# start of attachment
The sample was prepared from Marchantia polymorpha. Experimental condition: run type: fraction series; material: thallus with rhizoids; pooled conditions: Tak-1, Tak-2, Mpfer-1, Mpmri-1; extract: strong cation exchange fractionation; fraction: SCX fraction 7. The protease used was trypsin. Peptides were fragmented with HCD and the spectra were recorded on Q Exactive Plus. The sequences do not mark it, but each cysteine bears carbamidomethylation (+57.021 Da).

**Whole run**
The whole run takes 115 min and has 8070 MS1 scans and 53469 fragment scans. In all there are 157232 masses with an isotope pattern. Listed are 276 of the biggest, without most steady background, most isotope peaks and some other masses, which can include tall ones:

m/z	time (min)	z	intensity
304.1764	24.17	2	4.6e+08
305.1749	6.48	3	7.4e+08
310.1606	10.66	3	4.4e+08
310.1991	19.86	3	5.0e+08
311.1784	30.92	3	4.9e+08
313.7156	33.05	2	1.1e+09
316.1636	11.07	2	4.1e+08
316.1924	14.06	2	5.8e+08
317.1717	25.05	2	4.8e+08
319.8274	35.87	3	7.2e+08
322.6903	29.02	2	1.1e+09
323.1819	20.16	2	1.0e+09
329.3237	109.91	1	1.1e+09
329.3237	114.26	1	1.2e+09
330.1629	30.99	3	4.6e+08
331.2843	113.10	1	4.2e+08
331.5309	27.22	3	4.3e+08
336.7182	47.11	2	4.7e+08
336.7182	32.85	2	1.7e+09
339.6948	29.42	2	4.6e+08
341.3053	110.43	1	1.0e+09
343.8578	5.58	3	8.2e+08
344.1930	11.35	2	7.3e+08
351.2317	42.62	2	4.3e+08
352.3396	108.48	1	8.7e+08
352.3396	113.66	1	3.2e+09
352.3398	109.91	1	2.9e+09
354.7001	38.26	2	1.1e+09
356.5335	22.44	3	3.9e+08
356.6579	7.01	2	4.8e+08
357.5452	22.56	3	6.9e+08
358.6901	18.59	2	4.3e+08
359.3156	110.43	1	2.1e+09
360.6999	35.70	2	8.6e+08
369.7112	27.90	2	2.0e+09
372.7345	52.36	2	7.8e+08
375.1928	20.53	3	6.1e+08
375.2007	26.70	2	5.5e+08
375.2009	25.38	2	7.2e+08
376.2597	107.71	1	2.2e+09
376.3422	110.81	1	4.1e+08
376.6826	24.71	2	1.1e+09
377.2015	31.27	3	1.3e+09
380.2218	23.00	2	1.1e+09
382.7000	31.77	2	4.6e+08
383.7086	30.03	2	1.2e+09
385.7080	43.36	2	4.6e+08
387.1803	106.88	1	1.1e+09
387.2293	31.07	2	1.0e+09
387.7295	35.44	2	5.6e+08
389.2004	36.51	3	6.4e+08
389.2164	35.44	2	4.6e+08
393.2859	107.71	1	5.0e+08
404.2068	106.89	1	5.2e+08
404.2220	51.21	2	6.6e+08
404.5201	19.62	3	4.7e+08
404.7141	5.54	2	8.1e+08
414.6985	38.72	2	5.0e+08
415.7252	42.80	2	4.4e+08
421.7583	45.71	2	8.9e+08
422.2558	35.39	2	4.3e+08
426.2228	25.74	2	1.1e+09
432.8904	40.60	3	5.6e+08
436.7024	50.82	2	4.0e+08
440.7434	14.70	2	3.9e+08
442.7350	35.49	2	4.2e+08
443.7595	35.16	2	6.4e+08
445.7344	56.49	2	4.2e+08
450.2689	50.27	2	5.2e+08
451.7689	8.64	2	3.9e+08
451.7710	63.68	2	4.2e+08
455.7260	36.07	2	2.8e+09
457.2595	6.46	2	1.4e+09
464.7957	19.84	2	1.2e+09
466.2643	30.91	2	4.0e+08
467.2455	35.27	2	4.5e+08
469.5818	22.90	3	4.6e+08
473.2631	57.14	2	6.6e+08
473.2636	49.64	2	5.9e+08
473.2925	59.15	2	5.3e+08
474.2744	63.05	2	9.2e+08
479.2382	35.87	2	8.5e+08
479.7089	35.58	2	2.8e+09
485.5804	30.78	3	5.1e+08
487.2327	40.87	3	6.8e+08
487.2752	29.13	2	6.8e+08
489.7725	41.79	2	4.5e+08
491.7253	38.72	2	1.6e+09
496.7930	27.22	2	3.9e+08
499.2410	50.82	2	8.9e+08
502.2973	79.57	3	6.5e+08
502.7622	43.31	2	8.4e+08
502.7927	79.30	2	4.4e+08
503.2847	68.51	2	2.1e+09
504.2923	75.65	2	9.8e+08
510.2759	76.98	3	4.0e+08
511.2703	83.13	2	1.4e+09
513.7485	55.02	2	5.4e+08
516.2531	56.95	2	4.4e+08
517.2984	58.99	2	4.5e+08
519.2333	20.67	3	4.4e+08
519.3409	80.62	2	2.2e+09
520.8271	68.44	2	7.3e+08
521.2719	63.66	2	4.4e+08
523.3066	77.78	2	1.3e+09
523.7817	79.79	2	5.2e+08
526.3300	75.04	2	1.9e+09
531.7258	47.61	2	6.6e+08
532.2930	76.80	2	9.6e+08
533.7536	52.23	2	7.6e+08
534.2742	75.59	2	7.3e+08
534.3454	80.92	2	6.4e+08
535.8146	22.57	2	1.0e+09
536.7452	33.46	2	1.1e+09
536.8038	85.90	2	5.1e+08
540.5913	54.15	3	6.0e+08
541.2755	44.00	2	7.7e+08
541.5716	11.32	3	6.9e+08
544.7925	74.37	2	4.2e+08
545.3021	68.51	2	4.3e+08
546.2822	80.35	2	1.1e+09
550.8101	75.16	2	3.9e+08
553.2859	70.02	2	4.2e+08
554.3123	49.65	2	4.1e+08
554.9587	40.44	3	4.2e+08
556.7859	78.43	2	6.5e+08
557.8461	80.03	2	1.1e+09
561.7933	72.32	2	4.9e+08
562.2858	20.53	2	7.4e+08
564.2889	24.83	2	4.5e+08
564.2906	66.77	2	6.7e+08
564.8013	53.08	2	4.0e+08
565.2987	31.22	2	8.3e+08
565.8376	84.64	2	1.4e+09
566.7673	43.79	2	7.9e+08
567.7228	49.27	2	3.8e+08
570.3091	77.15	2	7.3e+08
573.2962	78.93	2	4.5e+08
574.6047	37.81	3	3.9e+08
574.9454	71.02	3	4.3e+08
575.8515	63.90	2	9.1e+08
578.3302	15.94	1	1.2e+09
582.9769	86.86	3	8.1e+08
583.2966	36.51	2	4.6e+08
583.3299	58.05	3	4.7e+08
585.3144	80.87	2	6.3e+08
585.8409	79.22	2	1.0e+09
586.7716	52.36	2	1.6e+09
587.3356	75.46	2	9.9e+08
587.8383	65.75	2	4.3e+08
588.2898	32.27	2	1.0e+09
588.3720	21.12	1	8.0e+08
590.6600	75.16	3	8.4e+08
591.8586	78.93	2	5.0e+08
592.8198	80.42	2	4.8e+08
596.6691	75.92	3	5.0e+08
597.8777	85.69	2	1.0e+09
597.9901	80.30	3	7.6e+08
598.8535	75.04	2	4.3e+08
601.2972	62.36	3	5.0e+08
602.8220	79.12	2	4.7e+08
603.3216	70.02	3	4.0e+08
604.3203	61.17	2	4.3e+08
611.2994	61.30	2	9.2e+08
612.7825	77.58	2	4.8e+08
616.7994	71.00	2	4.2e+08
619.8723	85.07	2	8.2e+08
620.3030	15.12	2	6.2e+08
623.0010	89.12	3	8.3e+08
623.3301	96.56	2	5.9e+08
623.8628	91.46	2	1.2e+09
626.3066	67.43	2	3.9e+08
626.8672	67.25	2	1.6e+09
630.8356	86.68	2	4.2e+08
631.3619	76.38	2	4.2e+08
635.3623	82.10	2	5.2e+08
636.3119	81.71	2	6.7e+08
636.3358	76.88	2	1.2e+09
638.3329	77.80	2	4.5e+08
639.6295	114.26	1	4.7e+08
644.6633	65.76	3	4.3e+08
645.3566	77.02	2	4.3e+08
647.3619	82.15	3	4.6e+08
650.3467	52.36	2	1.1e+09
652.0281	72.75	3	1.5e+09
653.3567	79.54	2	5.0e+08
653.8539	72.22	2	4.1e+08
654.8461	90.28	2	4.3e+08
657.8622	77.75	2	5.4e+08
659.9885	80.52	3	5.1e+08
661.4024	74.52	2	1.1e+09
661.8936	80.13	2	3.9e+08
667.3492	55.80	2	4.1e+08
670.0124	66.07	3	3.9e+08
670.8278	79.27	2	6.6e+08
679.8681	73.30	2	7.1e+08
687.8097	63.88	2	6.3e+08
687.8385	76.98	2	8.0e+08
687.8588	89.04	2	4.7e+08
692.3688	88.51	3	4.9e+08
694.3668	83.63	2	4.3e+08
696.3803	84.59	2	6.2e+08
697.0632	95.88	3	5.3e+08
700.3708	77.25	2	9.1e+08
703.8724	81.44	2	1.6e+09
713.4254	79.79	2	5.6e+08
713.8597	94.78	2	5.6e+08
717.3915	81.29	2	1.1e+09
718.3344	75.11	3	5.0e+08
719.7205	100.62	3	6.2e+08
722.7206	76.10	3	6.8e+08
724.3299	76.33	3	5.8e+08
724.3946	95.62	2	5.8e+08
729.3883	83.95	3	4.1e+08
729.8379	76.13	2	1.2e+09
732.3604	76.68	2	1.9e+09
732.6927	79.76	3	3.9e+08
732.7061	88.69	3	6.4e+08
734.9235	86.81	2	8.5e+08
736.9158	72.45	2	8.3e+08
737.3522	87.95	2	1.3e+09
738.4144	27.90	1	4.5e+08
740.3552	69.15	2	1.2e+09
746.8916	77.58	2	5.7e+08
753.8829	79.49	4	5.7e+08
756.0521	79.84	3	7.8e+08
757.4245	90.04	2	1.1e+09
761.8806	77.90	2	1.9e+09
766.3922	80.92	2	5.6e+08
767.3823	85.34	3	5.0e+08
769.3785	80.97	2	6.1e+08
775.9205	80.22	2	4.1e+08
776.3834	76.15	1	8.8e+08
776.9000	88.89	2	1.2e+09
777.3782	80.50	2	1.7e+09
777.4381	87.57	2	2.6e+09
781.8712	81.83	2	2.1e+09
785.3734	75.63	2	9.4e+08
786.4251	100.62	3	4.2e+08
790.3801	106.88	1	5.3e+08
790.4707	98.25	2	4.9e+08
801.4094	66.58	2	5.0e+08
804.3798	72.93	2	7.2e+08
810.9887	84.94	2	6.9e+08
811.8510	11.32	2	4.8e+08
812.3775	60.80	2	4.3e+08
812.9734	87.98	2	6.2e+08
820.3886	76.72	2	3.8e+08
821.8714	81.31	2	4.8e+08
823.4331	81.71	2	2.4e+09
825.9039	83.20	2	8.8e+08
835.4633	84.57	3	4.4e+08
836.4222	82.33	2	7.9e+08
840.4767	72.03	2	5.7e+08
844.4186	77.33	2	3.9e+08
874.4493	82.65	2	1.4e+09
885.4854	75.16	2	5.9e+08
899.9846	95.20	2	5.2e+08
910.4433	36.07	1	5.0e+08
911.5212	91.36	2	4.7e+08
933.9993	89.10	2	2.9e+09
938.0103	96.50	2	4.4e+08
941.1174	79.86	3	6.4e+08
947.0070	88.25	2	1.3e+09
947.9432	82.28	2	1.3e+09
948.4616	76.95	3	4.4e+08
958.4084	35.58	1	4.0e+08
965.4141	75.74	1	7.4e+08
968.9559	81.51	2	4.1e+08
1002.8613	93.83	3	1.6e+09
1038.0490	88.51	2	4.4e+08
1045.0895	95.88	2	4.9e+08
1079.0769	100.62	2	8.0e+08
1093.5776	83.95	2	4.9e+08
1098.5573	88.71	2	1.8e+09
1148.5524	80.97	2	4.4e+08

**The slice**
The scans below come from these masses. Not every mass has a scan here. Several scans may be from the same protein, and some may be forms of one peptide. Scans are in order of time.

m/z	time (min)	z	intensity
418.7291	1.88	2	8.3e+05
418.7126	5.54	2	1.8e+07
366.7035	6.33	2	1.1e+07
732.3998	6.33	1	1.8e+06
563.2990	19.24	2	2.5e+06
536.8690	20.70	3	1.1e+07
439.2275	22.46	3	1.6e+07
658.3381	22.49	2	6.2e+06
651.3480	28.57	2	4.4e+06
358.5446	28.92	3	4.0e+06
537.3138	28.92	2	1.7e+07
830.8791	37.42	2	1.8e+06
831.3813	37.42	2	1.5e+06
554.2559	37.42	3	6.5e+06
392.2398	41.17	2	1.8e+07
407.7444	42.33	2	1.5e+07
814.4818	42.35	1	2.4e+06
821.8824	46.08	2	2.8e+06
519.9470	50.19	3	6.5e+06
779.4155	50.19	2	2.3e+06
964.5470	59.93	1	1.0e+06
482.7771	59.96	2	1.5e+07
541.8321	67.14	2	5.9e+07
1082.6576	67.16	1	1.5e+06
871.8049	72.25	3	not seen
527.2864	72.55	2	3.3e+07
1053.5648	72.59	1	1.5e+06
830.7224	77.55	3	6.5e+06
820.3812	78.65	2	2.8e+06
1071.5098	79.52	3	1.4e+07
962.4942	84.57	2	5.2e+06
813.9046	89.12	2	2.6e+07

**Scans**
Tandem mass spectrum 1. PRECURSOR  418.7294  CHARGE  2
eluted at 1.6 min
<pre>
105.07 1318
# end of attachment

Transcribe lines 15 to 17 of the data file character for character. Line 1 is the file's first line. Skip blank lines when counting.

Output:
322.6903	29.02	2	1.1e+09
323.1819	20.16	2	1.0e+09
329.3237	109.91	1	1.1e+09